Let's start by answering the first part of the question above...what is a survey?
A survey is performed by a trained professional surveyor, and is a diagram/drawing of property boundaries, measurements/dimensions, easements, encroachments, etc. It precisely indicates a parcel's location on the earth. The survey will show where buildings and other structures are located on a property parcel and makes clear notations of where a property adjoins a neighboring property. Additionally, the survey will mark any points of access to the property parcel from adjacent roads and/or driveways.
Now to answer the second part of the question...do you need a survey?
If you are selling a property, it is often left up to the buyer to purchase a survey as a part of their due diligence investigations during their contract period. However, even a seller can benefit from a pre-listing survey. Encroachments, erroneous legal descriptions, utility easements, violations of setback lines, etc. can all affect your ability to convey clear title to a buyer. For example, if a neighbor has inadvertently placed anything across your property line (like a fence, shed, driveway, etc.), a survey will help indicate this type of encroachment so it can be addressed prior to listing the property for sale. It is always best to present accurate, verified information to the public when advertising your property for sale; likewise, a pre-listing survey helps ensure you are not stuck dealing with encroachment problems during a pending contract period. Delays during a pending contract can be costly, or may even cause the buyer to be able to walk away from the sale altogether. Even if you had a survey when you originally purchased the property, things can happen to create encroachments without your knowledge, especially if a lot of time has elapsed.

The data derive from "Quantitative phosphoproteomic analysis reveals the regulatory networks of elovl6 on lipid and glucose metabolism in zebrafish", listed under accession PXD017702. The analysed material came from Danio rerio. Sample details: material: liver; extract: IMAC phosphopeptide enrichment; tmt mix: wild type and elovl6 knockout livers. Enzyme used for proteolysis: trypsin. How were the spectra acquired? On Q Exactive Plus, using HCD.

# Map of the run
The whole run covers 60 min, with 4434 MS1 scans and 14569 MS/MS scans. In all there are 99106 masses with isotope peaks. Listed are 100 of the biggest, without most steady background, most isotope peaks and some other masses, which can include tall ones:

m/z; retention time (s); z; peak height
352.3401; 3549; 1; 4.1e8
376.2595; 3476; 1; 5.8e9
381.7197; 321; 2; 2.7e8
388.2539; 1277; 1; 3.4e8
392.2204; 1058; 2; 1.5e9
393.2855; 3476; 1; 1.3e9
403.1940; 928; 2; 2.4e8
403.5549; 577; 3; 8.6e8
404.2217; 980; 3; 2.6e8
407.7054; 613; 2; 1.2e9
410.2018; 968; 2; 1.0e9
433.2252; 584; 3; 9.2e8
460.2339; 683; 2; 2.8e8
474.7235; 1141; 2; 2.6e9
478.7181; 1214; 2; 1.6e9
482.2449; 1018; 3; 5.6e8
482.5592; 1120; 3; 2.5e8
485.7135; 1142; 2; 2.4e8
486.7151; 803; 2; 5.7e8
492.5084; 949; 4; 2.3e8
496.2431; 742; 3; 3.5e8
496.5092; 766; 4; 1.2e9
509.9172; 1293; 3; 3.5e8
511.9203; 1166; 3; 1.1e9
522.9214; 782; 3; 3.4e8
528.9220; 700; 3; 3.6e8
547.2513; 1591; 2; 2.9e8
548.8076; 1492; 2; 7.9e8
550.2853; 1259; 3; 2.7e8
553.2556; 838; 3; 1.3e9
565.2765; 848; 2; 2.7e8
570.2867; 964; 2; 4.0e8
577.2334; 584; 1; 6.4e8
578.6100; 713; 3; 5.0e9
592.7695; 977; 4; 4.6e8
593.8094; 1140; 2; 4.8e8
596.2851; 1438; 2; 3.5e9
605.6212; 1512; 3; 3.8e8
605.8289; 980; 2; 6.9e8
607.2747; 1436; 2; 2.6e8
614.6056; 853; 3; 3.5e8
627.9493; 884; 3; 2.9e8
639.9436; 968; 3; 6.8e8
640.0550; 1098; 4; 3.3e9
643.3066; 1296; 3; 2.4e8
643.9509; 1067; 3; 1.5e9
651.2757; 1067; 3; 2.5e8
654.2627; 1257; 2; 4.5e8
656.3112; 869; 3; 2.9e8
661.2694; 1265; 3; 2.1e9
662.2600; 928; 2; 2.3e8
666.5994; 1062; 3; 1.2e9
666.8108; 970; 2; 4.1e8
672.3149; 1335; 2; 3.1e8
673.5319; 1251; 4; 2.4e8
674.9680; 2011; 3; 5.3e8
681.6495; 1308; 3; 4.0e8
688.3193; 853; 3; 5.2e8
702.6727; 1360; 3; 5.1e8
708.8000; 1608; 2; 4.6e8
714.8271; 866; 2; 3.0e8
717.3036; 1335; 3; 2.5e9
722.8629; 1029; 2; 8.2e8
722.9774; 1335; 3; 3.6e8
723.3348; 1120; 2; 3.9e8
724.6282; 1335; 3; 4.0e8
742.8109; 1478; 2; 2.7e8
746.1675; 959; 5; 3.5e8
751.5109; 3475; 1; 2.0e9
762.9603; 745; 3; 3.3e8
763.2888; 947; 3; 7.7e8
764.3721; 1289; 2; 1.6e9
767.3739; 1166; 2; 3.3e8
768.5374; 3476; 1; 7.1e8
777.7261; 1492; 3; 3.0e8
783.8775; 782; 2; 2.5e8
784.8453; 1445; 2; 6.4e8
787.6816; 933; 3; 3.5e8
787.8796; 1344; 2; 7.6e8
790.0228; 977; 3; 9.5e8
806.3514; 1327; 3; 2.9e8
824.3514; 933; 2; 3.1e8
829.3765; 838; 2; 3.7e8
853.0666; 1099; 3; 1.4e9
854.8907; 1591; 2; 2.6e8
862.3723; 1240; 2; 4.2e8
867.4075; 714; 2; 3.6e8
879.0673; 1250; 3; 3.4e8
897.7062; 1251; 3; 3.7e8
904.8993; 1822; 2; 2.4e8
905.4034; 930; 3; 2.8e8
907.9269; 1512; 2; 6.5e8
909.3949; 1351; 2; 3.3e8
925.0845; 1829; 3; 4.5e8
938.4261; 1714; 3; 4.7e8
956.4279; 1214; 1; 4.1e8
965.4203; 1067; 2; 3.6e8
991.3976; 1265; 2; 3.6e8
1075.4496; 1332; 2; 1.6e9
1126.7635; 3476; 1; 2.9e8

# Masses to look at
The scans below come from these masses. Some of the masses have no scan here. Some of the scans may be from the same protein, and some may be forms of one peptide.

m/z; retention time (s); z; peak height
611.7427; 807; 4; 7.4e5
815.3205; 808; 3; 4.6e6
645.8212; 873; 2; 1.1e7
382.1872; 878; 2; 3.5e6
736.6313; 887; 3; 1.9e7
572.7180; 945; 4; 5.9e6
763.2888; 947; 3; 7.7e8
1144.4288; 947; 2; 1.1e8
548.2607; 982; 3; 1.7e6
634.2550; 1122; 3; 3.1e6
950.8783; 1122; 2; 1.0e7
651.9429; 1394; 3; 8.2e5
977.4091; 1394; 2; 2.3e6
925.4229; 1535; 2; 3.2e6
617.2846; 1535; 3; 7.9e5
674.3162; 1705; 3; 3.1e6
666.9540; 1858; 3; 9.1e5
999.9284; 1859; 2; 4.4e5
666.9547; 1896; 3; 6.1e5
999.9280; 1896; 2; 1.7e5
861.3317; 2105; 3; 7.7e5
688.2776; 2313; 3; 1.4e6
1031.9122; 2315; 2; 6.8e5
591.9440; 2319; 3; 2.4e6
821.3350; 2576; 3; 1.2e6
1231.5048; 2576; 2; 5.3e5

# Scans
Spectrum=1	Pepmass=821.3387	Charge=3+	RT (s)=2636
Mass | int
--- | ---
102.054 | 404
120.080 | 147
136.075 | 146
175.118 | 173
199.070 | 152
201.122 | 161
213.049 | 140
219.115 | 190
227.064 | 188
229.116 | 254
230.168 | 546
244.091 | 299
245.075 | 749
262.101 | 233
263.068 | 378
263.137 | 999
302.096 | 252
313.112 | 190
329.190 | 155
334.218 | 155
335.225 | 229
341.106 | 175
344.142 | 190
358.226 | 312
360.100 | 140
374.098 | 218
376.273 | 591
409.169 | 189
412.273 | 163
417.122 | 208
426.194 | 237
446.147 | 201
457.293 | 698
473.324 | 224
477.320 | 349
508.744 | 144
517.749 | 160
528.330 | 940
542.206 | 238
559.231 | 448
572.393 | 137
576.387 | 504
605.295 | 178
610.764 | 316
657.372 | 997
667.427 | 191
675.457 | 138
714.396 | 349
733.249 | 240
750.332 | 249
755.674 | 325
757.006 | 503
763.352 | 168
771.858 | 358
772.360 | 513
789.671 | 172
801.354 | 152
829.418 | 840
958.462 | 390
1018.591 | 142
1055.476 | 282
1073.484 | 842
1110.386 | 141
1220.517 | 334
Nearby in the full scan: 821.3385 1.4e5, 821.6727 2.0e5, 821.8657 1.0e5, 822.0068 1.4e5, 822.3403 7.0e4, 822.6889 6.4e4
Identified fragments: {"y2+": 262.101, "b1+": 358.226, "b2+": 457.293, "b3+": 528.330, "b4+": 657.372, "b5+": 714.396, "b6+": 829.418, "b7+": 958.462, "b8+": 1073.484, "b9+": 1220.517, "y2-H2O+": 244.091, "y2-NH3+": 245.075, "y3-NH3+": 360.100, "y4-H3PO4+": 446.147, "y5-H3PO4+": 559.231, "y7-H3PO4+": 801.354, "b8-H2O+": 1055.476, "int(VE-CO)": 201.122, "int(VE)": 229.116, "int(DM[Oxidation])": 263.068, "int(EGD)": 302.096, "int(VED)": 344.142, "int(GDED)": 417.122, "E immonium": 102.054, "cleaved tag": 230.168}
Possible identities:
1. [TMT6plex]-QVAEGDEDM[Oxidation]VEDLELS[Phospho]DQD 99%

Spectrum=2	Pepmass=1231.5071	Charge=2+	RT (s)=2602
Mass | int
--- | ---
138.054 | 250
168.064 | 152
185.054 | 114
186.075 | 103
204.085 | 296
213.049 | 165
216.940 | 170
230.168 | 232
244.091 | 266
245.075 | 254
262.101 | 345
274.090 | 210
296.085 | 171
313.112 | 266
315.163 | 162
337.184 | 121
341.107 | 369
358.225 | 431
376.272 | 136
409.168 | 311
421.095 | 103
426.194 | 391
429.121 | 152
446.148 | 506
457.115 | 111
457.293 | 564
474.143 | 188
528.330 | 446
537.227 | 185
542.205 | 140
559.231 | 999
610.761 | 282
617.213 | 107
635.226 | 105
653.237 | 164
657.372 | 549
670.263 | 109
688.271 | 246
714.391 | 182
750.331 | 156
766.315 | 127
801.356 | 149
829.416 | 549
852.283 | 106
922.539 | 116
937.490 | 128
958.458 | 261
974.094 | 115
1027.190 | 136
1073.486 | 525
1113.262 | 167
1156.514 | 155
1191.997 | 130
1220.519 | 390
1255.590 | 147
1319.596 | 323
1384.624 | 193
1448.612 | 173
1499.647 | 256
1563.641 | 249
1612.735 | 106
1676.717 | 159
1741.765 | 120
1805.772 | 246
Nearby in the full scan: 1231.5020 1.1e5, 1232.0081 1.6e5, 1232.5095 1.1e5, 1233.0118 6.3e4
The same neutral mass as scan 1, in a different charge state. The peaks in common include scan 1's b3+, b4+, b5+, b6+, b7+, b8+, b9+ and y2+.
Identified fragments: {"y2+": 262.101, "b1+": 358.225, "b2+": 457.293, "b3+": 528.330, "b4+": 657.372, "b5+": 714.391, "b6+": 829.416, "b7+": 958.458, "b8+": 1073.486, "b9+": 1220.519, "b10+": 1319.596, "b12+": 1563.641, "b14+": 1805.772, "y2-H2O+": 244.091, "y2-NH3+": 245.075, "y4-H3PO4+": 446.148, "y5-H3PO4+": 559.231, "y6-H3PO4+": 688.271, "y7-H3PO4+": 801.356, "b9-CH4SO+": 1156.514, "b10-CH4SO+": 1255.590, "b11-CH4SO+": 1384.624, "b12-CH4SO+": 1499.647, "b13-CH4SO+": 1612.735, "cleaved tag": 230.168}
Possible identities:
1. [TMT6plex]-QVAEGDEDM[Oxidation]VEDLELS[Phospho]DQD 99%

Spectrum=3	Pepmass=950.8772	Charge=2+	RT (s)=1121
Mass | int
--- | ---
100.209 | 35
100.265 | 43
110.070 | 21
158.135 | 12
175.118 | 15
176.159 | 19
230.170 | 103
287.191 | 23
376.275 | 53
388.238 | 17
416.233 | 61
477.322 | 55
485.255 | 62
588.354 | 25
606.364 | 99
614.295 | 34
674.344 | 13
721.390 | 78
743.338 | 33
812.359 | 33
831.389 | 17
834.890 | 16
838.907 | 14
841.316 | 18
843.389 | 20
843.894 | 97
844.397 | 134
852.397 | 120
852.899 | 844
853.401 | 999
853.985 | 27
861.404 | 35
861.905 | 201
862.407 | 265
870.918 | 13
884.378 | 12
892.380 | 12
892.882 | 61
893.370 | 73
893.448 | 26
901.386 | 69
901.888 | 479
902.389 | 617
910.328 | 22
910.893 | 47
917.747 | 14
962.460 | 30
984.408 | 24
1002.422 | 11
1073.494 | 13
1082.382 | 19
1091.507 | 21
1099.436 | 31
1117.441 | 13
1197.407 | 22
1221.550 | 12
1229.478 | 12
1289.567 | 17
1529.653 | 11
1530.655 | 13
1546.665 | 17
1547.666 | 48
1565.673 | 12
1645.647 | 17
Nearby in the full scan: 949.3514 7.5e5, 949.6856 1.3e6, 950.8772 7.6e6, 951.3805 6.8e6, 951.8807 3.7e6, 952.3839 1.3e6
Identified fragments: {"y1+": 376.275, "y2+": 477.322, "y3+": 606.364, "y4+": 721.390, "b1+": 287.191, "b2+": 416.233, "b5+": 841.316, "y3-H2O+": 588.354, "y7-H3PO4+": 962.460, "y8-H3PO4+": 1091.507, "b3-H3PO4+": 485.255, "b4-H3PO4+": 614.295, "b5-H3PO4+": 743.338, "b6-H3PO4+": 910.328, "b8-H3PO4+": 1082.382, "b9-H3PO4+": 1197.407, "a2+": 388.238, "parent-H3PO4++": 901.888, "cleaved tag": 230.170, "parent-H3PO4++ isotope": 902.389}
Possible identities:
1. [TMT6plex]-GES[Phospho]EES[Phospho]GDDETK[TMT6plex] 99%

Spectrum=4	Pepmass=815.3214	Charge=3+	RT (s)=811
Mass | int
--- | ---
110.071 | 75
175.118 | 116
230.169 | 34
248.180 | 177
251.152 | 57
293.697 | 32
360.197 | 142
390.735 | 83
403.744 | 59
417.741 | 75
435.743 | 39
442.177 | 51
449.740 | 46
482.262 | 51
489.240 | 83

As a buyer, it is highly recommended that you get a survey during your due diligence period. If you are getting a mortgage loan to purchase the property, your lender may even require it. Even if your lender doesn't require it (or you are paying cash), your title insurance will not likely cover claims due to items that would have been shown on a survey. Additionally, a buyer would not have any claims against a surveyor for inaccuracies in a prior survey. So, it is in your best interest as a buyer to obtain a survey during your due diligence period, even if there is already one recorded in the Register of Deeds from a prior sale.